Since OM lipoprotein exchange occurs efficiently and involves a form of bulk transfer [5], [6], we hypothesized that OM lipids may also be exchanged. This hypothesis was supported by the finding that a lipophilic fluorescent dye was readily exchanged between cells. Importantly, transfer of lipophilic dye and hence membrane lipids, have the same stringent requirements in transfer as OM lipoproteins [6]. That is, dye transfer only occurred when cells were motile within structured biofilms; no detectable dye transfer occurred in liquid or between nonmotile (non-stimulatable) cells on a solid surface. In addition, dye transfer required the TraAB proteins in donor and recipient cells. We thus conclude that dye exchange does not occur by diffusion or by diffusible OM vesicles, but instead requires specific cell-cell contacts mediated by cell motility. Based on earlier observations that OM, but not IM, lipoproteins are transferred [6], we surmise that only OM lipids are exchanged bidirectionally. Presumably transfer consists of the outer leaflet lipopolysaccharide (LPS) and the inner leaflet phospholipids. In this respect it is interesting to note that species of Borrelia have been directly observed to fuse their OMs, a process apparently mediated by cell motility [38], and Bacillus subtilis reportedly transfers proteins in biofilms via membrane enclosed nanotubes [39].

Based on sequence, domain architecture and functional similarities to eukaryotic proteins, we propose that TraA serves as a cell surface receptor. In particular, TraA has similarities to the Saccharomyces cerevisiae FLO1 and FLO5 cell surface receptors/adhesions [21], [24], [40] (Figure 4). These FLO proteins have domain architecture consisting of a SS, N-terminal PA14 domain, a central tandem repeat region and a C-terminal protein sorting tag (GPI site; glycosylphosphatidylinositol anchor) for cell surface attachment [26]. Thus, by analogy, we suggest that in TraA the SS serves to transport the protein to the periplasm followed by SS cleavage. The processed N-terminal PA14 domain would serve as a receptor for ligand binding, presumably a glycan. The cysteine-rich tandem repeats could serve as a rigid stalk for PA14 presentation on the cell surface. The MYXO-CTERM motif could function, analogous to a GPI site, in protein sorting to the cell surface. Recent reports suggest the MYXO-CTERM and related C-terminal tags (Figure 5) are widely distributed in bacteria and archaea, where they are proposed to be posttranslationally modified and direct protein sorting to the cell surface [29][31]. Although initial attempts to generate TraA antibodies or fluorescent protein fusions were unsuccessful, TraAB overexpression was found to dramatically increase the ability of cells to adhere to one another (Figure S3). This result is consistent with TraA serving as a cell surface adhesin. Furthermore, the identification of the traA227P→L missense mutation within PA14 highlights the importance of this domain for function (Figure 4). We also note that Dictyostelium discoideum, a eukaryotic soil slime mold that exhibits similar multicellular behaviors as M. xanthus [41], produces two secreted signals, called DicA1 (PsiF) and PsiA, whose proteins contain PA14 domains followed by cysteine-rich repeats (Pfam00526) of various lengths that show some resemblance to TIGR04201 [21], [27], [42], [43]. Thus, M. xanthus and other microbes, including eukaryotes, appear to utilize PA14 encoding proteins as extracellular signaling and recognition molecules to mediate social interactions.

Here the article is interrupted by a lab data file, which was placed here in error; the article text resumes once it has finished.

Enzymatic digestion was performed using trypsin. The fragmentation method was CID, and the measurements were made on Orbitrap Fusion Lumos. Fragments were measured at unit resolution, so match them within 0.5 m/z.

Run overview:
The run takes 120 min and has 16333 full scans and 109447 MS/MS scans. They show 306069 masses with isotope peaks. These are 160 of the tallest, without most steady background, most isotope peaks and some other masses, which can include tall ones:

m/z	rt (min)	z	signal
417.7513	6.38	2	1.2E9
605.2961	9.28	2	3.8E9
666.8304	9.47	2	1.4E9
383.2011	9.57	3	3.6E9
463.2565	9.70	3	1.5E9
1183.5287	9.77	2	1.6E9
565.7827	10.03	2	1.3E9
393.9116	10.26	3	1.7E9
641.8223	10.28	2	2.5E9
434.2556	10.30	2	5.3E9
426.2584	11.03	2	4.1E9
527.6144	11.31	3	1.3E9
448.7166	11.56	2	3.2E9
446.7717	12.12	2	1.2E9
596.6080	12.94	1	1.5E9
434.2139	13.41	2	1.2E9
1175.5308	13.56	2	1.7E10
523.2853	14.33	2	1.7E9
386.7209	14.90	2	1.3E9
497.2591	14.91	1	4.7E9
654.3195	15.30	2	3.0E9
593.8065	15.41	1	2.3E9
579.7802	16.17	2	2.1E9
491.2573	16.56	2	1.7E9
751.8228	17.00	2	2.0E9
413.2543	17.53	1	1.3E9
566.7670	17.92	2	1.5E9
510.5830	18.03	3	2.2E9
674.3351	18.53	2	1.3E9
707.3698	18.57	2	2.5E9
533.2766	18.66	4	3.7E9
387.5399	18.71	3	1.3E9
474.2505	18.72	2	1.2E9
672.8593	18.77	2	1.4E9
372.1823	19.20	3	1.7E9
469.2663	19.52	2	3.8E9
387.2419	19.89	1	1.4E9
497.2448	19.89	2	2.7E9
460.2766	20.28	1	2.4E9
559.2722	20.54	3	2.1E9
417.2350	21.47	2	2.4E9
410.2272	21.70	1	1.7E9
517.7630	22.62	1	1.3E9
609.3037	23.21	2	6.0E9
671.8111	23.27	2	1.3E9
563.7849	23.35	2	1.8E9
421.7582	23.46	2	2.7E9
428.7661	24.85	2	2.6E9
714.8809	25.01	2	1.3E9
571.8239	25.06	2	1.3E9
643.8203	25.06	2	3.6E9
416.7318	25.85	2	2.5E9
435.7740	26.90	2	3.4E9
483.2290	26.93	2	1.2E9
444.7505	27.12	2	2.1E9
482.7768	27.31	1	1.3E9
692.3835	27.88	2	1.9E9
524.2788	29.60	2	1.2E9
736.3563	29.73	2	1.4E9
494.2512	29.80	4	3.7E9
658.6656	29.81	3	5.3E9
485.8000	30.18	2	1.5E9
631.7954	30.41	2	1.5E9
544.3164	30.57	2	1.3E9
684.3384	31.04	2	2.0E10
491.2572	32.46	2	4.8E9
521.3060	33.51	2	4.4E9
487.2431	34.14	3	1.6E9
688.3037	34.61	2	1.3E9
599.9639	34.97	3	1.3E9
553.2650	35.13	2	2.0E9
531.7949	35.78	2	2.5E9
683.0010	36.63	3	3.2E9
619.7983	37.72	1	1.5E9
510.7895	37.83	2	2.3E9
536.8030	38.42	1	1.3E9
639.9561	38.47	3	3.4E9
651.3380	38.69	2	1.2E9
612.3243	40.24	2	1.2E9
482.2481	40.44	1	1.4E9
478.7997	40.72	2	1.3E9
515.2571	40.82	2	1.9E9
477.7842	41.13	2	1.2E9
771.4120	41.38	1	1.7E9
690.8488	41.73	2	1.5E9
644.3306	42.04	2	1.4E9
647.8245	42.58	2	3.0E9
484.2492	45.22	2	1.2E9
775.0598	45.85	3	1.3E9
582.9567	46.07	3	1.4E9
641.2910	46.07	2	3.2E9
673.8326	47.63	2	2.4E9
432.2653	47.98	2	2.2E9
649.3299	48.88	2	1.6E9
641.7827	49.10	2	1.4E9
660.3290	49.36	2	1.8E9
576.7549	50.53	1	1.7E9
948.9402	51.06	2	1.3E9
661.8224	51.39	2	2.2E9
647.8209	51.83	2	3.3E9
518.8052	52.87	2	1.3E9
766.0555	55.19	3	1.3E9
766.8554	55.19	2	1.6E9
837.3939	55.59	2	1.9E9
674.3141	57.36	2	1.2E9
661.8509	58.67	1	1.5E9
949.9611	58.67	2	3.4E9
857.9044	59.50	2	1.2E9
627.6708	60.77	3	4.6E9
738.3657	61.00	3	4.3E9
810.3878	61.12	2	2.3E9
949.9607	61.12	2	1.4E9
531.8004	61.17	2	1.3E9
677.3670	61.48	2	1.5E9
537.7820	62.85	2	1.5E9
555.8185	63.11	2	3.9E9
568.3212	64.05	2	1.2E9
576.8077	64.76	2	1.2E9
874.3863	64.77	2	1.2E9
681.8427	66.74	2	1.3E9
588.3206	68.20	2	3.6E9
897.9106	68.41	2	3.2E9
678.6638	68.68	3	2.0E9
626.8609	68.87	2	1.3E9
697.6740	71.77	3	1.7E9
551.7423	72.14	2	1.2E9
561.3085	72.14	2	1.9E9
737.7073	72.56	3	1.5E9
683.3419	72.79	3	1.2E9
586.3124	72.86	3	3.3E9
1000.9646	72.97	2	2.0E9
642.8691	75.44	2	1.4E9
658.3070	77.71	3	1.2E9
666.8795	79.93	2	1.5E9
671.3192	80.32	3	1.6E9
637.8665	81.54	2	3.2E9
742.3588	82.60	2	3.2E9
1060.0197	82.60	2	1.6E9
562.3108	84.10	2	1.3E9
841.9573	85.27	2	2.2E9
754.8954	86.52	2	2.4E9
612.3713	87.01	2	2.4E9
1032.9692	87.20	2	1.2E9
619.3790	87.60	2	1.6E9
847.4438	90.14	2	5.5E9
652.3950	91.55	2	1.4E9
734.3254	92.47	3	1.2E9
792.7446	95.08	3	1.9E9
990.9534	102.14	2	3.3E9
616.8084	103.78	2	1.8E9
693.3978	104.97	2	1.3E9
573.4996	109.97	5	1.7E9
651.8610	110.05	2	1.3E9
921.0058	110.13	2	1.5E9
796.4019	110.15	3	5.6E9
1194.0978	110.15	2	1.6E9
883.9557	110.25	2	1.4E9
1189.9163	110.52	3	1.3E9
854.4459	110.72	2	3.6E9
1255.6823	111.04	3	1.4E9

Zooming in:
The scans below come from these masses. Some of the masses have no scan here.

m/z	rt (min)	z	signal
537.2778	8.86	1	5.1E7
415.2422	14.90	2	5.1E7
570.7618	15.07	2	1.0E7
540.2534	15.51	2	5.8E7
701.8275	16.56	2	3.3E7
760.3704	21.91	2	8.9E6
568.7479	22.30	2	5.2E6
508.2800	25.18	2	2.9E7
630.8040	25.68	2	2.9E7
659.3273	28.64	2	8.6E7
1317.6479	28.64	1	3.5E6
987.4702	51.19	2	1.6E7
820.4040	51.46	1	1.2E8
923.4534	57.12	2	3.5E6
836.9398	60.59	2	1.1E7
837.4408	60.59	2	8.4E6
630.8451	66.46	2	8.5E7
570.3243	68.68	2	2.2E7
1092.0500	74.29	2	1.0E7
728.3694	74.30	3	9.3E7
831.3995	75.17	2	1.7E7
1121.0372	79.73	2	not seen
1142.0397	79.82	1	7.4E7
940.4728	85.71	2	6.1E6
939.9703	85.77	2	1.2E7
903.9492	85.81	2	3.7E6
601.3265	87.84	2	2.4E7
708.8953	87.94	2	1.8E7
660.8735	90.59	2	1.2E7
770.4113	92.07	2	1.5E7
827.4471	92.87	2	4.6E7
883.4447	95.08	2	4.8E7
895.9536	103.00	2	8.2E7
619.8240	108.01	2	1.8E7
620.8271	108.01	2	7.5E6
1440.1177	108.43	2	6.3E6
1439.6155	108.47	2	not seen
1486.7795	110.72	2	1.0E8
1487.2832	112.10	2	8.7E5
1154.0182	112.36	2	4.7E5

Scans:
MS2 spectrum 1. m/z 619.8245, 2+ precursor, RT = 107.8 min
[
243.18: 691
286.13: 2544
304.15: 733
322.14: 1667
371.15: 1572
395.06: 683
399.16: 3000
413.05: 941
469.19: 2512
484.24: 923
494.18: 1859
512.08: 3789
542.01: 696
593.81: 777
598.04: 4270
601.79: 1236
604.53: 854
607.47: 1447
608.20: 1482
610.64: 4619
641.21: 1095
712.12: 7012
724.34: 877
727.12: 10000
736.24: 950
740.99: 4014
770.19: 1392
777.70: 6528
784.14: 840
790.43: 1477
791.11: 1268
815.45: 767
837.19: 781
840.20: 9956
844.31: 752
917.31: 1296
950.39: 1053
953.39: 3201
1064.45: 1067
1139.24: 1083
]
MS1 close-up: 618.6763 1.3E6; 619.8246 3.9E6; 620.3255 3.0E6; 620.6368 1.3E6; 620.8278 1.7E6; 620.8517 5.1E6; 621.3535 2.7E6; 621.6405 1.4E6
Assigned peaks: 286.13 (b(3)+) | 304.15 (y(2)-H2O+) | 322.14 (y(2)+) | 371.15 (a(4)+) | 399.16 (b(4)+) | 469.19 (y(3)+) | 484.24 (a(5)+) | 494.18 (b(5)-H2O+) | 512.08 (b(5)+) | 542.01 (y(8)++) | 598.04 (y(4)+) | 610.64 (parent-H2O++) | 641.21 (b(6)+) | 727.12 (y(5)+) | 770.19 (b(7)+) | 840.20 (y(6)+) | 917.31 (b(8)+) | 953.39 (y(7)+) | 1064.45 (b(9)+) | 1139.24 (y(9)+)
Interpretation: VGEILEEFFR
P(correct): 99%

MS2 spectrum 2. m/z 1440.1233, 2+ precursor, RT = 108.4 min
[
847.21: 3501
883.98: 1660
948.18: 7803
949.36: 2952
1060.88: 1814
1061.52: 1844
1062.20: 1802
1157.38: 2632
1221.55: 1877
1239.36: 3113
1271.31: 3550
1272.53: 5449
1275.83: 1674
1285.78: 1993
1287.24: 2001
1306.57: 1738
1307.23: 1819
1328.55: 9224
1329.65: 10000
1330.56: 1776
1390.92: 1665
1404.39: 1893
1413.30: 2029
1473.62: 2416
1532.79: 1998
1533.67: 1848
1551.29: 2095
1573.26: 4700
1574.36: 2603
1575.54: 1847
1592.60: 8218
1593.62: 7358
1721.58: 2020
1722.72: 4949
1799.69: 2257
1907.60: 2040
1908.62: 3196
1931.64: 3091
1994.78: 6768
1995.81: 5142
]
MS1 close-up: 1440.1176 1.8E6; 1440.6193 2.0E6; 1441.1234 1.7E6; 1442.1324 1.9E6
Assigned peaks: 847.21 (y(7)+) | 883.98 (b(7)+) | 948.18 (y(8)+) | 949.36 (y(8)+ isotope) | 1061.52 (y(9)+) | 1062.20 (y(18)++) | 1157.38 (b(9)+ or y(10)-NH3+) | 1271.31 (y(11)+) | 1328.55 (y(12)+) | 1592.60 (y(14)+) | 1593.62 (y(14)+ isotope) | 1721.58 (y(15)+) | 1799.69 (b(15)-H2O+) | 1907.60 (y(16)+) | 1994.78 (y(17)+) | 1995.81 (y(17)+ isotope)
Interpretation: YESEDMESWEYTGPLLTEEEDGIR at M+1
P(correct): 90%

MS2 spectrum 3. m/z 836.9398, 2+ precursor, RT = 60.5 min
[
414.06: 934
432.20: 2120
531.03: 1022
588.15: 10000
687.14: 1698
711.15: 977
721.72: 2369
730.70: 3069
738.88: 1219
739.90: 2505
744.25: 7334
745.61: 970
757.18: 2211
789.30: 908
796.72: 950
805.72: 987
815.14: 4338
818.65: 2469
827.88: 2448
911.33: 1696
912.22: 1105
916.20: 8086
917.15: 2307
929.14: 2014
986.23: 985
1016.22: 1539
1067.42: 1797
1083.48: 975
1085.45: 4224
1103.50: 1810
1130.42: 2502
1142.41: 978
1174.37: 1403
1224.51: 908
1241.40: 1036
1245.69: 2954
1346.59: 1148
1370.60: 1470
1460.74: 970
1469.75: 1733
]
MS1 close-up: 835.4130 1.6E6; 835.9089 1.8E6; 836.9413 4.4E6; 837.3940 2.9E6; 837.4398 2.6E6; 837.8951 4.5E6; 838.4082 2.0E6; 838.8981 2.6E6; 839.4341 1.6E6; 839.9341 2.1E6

Recent bioinformatic analysis suggests gram-negative bacteria encode C-terminal protein sorting tags that function analogously to the well-characterized gram-positive LPXTG/sortase system [29]. In the case of MYXO-CTERM, we postulate that this motif forms a transmembrane α-helix and anchors pre-TraA into the IM [29], [31]. Here the Arg rich C-terminal tail would reside in the cytoplasm, while the remainder of the protein would be in the membrane or periplasm (Figure 5). Thus analogous to lipoprotein processing [44], an acyl transferase could attach a lipid moiety via a thioether bond to the invariant Cys (Figure 5 and Figure S7). Subsequently, an endoprotease would cleave the TIGR03901 motif downstream of the aforementioned Cys residue. Once processed a system analogous to the Lol pathway could transport these proteins to the cell surface.

As the traB gene overlaps in a bicistronic operon with traA (Figure 4A) and mutations in each gene elicit identical phenotypes, suggests that TraAB likely function in the same transport pathway. Since the C-terminal region of TraB contains an OmpA-like domain (Pfam00691), it likely binds non-covalently to the cell wall. The N-terminal region constitutes the majority of this protein (~400 amino acids) and has no ascribed function (Figure 4), but theoretically could interact with the OM and even traverse the OM to interact with TraA. It is also plausible that TraB may facilitate TraA's localization to the cell surface.